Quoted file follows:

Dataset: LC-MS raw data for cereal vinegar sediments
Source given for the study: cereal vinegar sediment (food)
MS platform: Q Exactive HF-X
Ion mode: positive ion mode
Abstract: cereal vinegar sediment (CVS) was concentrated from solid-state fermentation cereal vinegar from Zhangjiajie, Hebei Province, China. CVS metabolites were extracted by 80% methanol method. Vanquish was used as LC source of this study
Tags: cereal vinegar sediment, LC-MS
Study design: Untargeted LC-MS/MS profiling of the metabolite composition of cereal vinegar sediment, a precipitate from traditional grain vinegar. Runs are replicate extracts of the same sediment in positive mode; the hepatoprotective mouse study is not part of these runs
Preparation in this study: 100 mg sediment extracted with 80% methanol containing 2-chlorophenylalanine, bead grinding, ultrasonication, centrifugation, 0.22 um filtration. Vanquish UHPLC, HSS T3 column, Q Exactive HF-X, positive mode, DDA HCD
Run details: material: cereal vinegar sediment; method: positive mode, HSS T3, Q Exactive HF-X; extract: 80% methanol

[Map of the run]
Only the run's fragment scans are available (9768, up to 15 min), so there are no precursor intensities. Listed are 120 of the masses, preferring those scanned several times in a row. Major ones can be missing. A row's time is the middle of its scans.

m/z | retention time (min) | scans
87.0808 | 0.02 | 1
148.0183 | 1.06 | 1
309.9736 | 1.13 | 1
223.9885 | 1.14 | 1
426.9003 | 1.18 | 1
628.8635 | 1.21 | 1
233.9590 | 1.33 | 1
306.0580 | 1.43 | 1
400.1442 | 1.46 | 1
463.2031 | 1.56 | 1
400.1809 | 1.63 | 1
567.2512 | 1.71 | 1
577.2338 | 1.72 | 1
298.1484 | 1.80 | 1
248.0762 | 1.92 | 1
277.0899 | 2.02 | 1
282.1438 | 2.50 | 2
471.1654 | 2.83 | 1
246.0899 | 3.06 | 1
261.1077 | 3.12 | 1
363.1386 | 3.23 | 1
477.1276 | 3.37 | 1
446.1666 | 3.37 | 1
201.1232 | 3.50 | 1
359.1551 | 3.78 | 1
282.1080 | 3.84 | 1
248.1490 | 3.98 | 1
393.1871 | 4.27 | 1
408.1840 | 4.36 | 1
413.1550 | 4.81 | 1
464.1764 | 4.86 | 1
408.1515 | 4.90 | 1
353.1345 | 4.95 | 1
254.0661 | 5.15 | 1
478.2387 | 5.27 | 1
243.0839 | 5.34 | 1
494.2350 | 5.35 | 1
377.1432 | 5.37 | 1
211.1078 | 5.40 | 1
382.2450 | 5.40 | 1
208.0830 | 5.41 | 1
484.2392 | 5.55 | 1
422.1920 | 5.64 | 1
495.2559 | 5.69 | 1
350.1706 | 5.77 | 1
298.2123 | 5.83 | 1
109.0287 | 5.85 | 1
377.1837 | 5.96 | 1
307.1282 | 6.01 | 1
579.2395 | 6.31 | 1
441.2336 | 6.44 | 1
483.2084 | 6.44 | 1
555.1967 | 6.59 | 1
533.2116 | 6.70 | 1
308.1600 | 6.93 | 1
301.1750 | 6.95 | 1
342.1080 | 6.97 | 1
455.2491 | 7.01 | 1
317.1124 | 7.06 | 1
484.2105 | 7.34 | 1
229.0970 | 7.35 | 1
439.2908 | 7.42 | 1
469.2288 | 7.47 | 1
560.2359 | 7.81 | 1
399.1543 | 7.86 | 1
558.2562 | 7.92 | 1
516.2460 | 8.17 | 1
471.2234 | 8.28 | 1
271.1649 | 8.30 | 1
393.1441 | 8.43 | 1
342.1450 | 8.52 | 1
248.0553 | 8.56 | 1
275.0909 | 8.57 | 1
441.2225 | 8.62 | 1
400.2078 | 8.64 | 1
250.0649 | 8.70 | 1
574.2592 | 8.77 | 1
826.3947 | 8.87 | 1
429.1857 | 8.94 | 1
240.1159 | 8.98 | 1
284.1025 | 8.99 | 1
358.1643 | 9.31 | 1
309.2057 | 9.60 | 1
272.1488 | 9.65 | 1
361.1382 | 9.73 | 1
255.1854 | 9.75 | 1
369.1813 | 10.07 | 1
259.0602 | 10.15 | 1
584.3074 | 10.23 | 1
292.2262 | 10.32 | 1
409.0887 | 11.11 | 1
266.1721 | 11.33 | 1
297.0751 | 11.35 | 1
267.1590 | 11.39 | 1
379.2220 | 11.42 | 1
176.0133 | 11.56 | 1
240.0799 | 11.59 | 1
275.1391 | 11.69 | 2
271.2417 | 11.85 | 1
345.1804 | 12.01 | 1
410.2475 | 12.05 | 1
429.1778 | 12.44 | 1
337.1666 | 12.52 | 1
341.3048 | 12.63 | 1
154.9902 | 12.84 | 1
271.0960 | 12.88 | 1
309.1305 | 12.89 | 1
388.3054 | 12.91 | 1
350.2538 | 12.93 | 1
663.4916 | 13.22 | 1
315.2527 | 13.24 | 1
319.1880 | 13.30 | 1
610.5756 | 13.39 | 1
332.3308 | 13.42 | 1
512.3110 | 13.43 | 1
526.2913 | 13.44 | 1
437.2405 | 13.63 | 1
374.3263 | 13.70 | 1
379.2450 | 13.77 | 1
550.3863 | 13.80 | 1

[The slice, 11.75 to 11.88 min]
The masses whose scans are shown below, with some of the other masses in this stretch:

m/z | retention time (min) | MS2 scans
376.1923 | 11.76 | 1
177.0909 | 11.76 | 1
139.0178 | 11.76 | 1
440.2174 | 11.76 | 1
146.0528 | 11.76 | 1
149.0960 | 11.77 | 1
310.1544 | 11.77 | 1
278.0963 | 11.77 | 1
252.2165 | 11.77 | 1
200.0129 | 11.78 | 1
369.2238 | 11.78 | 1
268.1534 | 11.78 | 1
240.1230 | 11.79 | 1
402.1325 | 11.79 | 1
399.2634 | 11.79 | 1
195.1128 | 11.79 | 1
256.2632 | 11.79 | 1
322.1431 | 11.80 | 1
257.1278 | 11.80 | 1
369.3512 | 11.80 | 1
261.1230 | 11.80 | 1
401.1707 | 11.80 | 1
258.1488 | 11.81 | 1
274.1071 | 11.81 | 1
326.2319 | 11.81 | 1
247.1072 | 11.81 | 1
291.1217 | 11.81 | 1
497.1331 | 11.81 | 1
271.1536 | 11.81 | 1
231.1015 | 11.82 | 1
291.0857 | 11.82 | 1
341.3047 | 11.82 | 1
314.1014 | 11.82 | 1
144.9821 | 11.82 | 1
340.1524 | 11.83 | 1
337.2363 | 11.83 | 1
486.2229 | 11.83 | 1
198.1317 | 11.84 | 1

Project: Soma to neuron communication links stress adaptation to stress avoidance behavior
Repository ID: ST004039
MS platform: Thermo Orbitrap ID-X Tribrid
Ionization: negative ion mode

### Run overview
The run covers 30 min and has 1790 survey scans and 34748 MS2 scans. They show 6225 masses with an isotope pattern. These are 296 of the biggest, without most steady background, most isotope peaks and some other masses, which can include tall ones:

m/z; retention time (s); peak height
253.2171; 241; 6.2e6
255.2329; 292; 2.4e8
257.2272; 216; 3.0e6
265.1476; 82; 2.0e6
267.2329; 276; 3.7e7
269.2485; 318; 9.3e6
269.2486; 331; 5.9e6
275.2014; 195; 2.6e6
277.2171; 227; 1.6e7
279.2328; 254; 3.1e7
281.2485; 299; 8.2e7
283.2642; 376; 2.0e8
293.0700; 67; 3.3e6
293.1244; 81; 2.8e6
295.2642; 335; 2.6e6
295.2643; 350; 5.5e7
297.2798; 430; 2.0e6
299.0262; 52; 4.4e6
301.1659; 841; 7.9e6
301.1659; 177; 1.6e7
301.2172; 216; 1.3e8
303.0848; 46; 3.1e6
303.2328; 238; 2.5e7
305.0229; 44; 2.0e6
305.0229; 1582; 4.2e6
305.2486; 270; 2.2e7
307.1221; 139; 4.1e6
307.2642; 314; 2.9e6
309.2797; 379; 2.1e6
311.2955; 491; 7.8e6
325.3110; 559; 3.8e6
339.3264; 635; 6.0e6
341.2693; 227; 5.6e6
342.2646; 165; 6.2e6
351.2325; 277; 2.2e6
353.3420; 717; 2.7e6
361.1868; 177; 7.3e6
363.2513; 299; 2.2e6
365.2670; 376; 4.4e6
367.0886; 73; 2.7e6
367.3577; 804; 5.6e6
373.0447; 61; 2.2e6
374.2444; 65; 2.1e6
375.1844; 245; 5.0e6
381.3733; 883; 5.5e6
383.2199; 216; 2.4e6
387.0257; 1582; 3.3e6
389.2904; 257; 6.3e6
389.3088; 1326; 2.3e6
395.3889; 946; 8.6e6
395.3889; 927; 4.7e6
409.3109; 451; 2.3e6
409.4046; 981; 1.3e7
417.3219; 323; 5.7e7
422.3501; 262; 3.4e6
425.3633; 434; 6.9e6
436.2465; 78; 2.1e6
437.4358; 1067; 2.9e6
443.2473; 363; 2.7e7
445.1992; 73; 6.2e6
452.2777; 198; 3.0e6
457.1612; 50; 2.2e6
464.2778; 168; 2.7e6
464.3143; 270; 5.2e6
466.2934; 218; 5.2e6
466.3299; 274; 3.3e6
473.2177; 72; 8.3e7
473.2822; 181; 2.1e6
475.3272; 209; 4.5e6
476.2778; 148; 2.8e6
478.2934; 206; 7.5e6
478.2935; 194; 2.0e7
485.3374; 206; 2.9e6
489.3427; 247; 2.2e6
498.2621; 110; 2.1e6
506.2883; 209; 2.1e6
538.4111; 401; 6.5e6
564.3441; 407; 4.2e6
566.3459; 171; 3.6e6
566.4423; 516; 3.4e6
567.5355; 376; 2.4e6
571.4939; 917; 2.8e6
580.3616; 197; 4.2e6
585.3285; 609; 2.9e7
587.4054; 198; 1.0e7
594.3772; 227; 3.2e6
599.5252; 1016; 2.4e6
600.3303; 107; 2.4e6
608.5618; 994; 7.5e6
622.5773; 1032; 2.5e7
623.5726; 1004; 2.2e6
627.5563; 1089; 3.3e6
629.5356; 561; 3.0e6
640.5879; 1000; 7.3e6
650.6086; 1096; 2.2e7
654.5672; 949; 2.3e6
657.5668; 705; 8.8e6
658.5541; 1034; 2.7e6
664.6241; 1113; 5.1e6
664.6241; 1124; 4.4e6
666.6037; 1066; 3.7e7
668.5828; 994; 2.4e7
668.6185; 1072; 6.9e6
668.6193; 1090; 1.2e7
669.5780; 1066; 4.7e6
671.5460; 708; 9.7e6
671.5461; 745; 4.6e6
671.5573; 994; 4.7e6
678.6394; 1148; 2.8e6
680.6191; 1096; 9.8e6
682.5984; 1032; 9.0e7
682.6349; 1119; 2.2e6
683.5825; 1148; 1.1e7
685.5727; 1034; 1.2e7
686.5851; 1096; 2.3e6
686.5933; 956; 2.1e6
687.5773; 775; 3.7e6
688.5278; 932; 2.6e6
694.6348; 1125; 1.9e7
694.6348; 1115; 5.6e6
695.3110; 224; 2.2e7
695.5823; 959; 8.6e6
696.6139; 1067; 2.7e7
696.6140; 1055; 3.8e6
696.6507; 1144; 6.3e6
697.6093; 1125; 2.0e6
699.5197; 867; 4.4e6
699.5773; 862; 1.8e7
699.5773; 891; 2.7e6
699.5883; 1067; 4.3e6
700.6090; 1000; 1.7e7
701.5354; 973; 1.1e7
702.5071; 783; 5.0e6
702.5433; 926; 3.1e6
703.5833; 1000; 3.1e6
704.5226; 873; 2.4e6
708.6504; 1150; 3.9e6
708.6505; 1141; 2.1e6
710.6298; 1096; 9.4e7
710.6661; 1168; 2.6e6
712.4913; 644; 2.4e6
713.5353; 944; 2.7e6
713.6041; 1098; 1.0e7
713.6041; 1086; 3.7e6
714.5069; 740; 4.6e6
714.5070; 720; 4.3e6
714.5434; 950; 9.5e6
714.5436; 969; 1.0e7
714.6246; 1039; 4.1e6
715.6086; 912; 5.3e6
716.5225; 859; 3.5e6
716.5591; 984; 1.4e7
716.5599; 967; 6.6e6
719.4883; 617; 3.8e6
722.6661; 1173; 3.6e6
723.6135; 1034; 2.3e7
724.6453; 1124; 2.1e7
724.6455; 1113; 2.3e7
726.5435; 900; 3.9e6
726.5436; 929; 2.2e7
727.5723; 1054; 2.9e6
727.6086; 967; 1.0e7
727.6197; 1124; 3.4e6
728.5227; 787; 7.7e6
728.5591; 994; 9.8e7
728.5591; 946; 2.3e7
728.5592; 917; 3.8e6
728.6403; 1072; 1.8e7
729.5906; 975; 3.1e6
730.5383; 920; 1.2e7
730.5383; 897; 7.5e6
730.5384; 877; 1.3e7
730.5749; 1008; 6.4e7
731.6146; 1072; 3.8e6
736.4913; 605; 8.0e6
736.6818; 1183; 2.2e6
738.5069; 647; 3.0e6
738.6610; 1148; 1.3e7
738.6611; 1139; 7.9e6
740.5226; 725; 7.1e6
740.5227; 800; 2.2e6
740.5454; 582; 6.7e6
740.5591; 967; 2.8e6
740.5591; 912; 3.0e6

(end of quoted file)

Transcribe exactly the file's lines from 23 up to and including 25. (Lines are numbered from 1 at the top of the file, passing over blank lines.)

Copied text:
400.1809 | 1.63 | 1
567.2512 | 1.71 | 1
577.2338 | 1.72 | 1